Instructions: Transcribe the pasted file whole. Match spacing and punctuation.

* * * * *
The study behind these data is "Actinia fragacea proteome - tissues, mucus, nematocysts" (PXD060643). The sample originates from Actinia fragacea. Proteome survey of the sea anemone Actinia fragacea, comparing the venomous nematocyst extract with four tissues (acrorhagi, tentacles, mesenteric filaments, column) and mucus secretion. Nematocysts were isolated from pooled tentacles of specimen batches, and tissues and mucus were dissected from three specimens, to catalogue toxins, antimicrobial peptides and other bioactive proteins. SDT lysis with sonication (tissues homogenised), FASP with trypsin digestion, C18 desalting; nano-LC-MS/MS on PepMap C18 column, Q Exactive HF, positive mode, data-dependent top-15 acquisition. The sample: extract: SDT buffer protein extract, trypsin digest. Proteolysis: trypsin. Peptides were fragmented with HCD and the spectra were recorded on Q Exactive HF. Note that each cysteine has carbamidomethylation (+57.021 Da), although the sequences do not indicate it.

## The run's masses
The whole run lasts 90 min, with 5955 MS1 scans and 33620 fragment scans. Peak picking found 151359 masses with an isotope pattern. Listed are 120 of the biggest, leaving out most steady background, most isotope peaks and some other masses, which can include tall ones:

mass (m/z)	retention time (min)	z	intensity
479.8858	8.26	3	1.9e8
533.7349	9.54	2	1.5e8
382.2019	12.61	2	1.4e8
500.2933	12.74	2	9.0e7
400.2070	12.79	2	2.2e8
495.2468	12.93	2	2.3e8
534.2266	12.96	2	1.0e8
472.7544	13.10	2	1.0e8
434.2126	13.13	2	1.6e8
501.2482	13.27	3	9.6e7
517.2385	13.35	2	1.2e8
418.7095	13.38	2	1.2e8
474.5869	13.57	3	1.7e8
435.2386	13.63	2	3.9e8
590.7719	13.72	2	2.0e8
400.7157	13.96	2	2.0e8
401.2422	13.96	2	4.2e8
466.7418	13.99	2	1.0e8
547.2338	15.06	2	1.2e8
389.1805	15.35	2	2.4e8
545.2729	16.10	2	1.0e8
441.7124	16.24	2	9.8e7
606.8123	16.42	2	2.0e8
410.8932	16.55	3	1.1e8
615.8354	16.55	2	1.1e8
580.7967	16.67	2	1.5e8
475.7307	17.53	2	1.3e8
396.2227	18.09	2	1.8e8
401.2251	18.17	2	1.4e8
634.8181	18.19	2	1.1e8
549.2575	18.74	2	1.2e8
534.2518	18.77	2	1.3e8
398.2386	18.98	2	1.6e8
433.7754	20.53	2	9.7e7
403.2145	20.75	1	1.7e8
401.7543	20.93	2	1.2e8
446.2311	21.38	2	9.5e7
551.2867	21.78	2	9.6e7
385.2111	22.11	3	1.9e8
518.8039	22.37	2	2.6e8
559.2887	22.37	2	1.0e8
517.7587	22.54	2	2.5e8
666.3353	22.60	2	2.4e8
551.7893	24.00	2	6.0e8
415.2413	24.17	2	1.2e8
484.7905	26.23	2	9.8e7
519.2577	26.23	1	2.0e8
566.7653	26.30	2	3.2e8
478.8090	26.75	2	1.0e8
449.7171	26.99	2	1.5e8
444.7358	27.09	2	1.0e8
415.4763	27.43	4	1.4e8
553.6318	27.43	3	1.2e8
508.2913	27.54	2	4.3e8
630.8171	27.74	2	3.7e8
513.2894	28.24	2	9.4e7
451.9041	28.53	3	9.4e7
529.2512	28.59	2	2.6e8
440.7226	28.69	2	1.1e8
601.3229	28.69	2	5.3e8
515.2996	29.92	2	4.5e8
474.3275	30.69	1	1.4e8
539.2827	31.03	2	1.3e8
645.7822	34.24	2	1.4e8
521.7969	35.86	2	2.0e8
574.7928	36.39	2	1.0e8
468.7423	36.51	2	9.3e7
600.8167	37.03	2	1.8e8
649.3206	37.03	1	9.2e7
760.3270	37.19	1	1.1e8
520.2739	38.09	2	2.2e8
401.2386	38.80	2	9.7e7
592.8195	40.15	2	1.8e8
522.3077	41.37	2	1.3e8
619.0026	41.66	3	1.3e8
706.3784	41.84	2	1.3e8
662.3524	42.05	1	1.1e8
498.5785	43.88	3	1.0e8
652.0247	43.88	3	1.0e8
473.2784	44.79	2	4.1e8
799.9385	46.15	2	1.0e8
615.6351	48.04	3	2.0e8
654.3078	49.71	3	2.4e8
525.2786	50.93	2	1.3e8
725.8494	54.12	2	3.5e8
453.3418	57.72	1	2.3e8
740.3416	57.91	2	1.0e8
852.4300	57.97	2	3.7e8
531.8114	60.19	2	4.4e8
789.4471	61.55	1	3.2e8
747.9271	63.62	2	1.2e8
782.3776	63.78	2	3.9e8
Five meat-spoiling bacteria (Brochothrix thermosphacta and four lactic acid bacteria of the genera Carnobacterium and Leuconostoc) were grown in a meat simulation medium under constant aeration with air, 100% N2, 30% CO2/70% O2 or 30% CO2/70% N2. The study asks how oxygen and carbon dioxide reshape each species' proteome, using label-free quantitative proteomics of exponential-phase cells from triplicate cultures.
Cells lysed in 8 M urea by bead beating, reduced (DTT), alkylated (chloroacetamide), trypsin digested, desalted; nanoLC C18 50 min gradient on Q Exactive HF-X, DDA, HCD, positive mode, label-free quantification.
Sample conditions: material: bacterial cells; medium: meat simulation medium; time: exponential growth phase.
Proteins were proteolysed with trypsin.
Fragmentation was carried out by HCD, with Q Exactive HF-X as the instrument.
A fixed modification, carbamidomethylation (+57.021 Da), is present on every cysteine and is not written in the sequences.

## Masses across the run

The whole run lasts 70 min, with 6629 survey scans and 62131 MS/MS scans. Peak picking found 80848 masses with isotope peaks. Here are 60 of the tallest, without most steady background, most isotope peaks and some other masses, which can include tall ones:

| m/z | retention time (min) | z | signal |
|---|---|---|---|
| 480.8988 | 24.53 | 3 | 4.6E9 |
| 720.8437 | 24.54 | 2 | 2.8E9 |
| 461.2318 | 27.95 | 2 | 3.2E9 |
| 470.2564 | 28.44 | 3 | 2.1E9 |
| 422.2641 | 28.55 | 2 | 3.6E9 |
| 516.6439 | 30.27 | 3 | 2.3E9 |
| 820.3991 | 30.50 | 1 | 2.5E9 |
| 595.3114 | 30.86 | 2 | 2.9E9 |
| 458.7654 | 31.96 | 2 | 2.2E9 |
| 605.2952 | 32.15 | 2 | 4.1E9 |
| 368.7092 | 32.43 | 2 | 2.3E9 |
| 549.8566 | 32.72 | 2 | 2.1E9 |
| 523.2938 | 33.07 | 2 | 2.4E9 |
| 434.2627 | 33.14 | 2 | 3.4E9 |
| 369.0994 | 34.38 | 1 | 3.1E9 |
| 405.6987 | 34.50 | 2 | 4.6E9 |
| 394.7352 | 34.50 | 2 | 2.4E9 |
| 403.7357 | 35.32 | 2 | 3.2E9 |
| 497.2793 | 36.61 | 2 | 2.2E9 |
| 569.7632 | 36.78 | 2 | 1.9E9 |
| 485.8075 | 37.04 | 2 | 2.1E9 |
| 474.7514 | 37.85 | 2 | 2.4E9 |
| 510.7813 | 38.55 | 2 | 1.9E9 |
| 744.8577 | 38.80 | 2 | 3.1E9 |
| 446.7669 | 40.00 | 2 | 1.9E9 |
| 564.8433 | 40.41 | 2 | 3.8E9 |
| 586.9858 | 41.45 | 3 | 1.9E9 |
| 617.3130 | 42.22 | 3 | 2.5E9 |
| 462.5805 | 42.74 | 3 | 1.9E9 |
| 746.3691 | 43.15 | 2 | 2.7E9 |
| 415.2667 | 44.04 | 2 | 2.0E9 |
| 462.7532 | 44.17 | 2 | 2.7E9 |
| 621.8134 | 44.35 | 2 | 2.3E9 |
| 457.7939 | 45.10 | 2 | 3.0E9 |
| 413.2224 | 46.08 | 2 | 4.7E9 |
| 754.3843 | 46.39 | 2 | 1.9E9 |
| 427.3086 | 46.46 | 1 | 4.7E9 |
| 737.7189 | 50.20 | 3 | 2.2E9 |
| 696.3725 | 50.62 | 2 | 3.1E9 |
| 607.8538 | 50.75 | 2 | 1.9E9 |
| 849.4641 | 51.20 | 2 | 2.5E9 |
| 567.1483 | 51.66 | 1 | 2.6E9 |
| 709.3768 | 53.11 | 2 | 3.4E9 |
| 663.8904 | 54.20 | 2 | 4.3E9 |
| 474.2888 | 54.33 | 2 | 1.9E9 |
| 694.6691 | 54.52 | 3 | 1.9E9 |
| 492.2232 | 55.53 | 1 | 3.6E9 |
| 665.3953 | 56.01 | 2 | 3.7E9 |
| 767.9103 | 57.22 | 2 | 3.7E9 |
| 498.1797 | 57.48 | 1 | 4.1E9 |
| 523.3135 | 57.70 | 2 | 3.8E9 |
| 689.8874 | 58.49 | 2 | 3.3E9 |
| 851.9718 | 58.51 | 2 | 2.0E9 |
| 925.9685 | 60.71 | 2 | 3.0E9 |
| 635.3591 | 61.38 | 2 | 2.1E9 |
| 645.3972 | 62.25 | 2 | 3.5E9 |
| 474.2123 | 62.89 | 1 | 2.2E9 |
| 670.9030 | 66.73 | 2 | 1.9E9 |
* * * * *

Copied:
The study behind these data is "Actinia fragacea proteome - tissues, mucus, nematocysts" (PXD060643). The sample originates from Actinia fragacea. Proteome survey of the sea anemone Actinia fragacea, comparing the venomous nematocyst extract with four tissues (acrorhagi, tentacles, mesenteric filaments, column) and mucus secretion. Nematocysts were isolated from pooled tentacles of specimen batches, and tissues and mucus were dissected from three specimens, to catalogue toxins, antimicrobial peptides and other bioactive proteins. SDT lysis with sonication (tissues homogenised), FASP with trypsin digestion, C18 desalting; nano-LC-MS/MS on PepMap C18 column, Q Exactive HF, positive mode, data-dependent top-15 acquisition. The sample: extract: SDT buffer protein extract, trypsin digest. Proteolysis: trypsin. Peptides were fragmented with HCD and the spectra were recorded on Q Exactive HF. Note that each cysteine has carbamidomethylation (+57.021 Da), although the sequences do not indicate it.

## The run's masses
The whole run lasts 90 min, with 5955 MS1 scans and 33620 fragment scans. Peak picking found 151359 masses with an isotope pattern. Listed are 120 of the biggest, leaving out most steady background, most isotope peaks and some other masses, which can include tall ones:

mass (m/z)	retention time (min)	z	intensity
479.8858	8.26	3	1.9e8
533.7349	9.54	2	1.5e8
382.2019	12.61	2	1.4e8
500.2933	12.74	2	9.0e7
400.2070	12.79	2	2.2e8
495.2468	12.93	2	2.3e8
534.2266	12.96	2	1.0e8
472.7544	13.10	2	1.0e8
434.2126	13.13	2	1.6e8
501.2482	13.27	3	9.6e7
517.2385	13.35	2	1.2e8
418.7095	13.38	2	1.2e8
474.5869	13.57	3	1.7e8
435.2386	13.63	2	3.9e8
590.7719	13.72	2	2.0e8
400.7157	13.96	2	2.0e8
401.2422	13.96	2	4.2e8
466.7418	13.99	2	1.0e8
547.2338	15.06	2	1.2e8
389.1805	15.35	2	2.4e8
545.2729	16.10	2	1.0e8
441.7124	16.24	2	9.8e7
606.8123	16.42	2	2.0e8
410.8932	16.55	3	1.1e8
615.8354	16.55	2	1.1e8
580.7967	16.67	2	1.5e8
475.7307	17.53	2	1.3e8
396.2227	18.09	2	1.8e8
401.2251	18.17	2	1.4e8
634.8181	18.19	2	1.1e8
549.2575	18.74	2	1.2e8
534.2518	18.77	2	1.3e8
398.2386	18.98	2	1.6e8
433.7754	20.53	2	9.7e7
403.2145	20.75	1	1.7e8
401.7543	20.93	2	1.2e8
446.2311	21.38	2	9.5e7
551.2867	21.78	2	9.6e7
385.2111	22.11	3	1.9e8
518.8039	22.37	2	2.6e8
559.2887	22.37	2	1.0e8
517.7587	22.54	2	2.5e8
666.3353	22.60	2	2.4e8
551.7893	24.00	2	6.0e8
415.2413	24.17	2	1.2e8
484.7905	26.23	2	9.8e7
519.2577	26.23	1	2.0e8
566.7653	26.30	2	3.2e8
478.8090	26.75	2	1.0e8
449.7171	26.99	2	1.5e8
444.7358	27.09	2	1.0e8
415.4763	27.43	4	1.4e8
553.6318	27.43	3	1.2e8
508.2913	27.54	2	4.3e8
630.8171	27.74	2	3.7e8
513.2894	28.24	2	9.4e7
451.9041	28.53	3	9.4e7
529.2512	28.59	2	2.6e8
440.7226	28.69	2	1.1e8
601.3229	28.69	2	5.3e8
515.2996	29.92	2	4.5e8
474.3275	30.69	1	1.4e8
539.2827	31.03	2	1.3e8
645.7822	34.24	2	1.4e8
521.7969	35.86	2	2.0e8
574.7928	36.39	2	1.0e8
468.7423	36.51	2	9.3e7
600.8167	37.03	2	1.8e8
649.3206	37.03	1	9.2e7
760.3270	37.19	1	1.1e8
520.2739	38.09	2	2.2e8
401.2386	38.80	2	9.7e7
592.8195	40.15	2	1.8e8
522.3077	41.37	2	1.3e8
619.0026	41.66	3	1.3e8
706.3784	41.84	2	1.3e8
662.3524	42.05	1	1.1e8
498.5785	43.88	3	1.0e8
652.0247	43.88	3	1.0e8
473.2784	44.79	2	4.1e8
799.9385	46.15	2	1.0e8
615.6351	48.04	3	2.0e8
654.3078	49.71	3	2.4e8
525.2786	50.93	2	1.3e8
725.8494	54.12	2	3.5e8
453.3418	57.72	1	2.3e8
740.3416	57.91	2	1.0e8
852.4300	57.97	2	3.7e8
531.8114	60.19	2	4.4e8
789.4471	61.55	1	3.2e8
747.9271	63.62	2	1.2e8
782.3776	63.78	2	3.9e8
Five meat-spoiling bacteria (Brochothrix thermosphacta and four lactic acid bacteria of the genera Carnobacterium and Leuconostoc) were grown in a meat simulation medium under constant aeration with air, 100% N2, 30% CO2/70% O2 or 30% CO2/70% N2. The study asks how oxygen and carbon dioxide reshape each species' proteome, using label-free quantitative proteomics of exponential-phase cells from triplicate cultures.
Cells lysed in 8 M urea by bead beating, reduced (DTT), alkylated (chloroacetamide), trypsin digested, desalted; nanoLC C18 50 min gradient on Q Exactive HF-X, DDA, HCD, positive mode, label-free quantification.
Sample conditions: material: bacterial cells; medium: meat simulation medium; time: exponential growth phase.
Proteins were proteolysed with trypsin.
Fragmentation was carried out by HCD, with Q Exactive HF-X as the instrument.
A fixed modification, carbamidomethylation (+57.021 Da), is present on every cysteine and is not written in the sequences.

## Masses across the run

The whole run lasts 70 min, with 6629 survey scans and 62131 MS/MS scans. Peak picking found 80848 masses with isotope peaks. Here are 60 of the tallest, without most steady background, most isotope peaks and some other masses, which can include tall ones:

| m/z | retention time (min) | z | signal |
|---|---|---|---|
| 480.8988 | 24.53 | 3 | 4.6E9 |
| 720.8437 | 24.54 | 2 | 2.8E9 |
| 461.2318 | 27.95 | 2 | 3.2E9 |
| 470.2564 | 28.44 | 3 | 2.1E9 |
| 422.2641 | 28.55 | 2 | 3.6E9 |
| 516.6439 | 30.27 | 3 | 2.3E9 |
| 820.3991 | 30.50 | 1 | 2.5E9 |
| 595.3114 | 30.86 | 2 | 2.9E9 |
| 458.7654 | 31.96 | 2 | 2.2E9 |
| 605.2952 | 32.15 | 2 | 4.1E9 |
| 368.7092 | 32.43 | 2 | 2.3E9 |
| 549.8566 | 32.72 | 2 | 2.1E9 |
| 523.2938 | 33.07 | 2 | 2.4E9 |
| 434.2627 | 33.14 | 2 | 3.4E9 |
| 369.0994 | 34.38 | 1 | 3.1E9 |
| 405.6987 | 34.50 | 2 | 4.6E9 |
| 394.7352 | 34.50 | 2 | 2.4E9 |
| 403.7357 | 35.32 | 2 | 3.2E9 |
| 497.2793 | 36.61 | 2 | 2.2E9 |
| 569.7632 | 36.78 | 2 | 1.9E9 |
| 485.8075 | 37.04 | 2 | 2.1E9 |
| 474.7514 | 37.85 | 2 | 2.4E9 |
| 510.7813 | 38.55 | 2 | 1.9E9 |
| 744.8577 | 38.80 | 2 | 3.1E9 |
| 446.7669 | 40.00 | 2 | 1.9E9 |
| 564.8433 | 40.41 | 2 | 3.8E9 |
| 586.9858 | 41.45 | 3 | 1.9E9 |
| 617.3130 | 42.22 | 3 | 2.5E9 |
| 462.5805 | 42.74 | 3 | 1.9E9 |
| 746.3691 | 43.15 | 2 | 2.7E9 |
| 415.2667 | 44.04 | 2 | 2.0E9 |
| 462.7532 | 44.17 | 2 | 2.7E9 |
| 621.8134 | 44.35 | 2 | 2.3E9 |
| 457.7939 | 45.10 | 2 | 3.0E9 |
| 413.2224 | 46.08 | 2 | 4.7E9 |
| 754.3843 | 46.39 | 2 | 1.9E9 |
| 427.3086 | 46.46 | 1 | 4.7E9 |
| 737.7189 | 50.20 | 3 | 2.2E9 |
| 696.3725 | 50.62 | 2 | 3.1E9 |
| 607.8538 | 50.75 | 2 | 1.9E9 |
| 849.4641 | 51.20 | 2 | 2.5E9 |
| 567.1483 | 51.66 | 1 | 2.6E9 |
| 709.3768 | 53.11 | 2 | 3.4E9 |
| 663.8904 | 54.20 | 2 | 4.3E9 |
| 474.2888 | 54.33 | 2 | 1.9E9 |
| 694.6691 | 54.52 | 3 | 1.9E9 |
| 492.2232 | 55.53 | 1 | 3.6E9 |
| 665.3953 | 56.01 | 2 | 3.7E9 |
| 767.9103 | 57.22 | 2 | 3.7E9 |
| 498.1797 | 57.48 | 1 | 4.1E9 |
| 523.3135 | 57.70 | 2 | 3.8E9 |
| 689.8874 | 58.49 | 2 | 3.3E9 |
| 851.9718 | 58.51 | 2 | 2.0E9 |
| 925.9685 | 60.71 | 2 | 3.0E9 |
| 635.3591 | 61.38 | 2 | 2.1E9 |
| 645.3972 | 62.25 | 2 | 3.5E9 |
| 474.2123 | 62.89 | 1 | 2.2E9 |
| 670.9030 | 66.73 | 2 | 1.9E9 |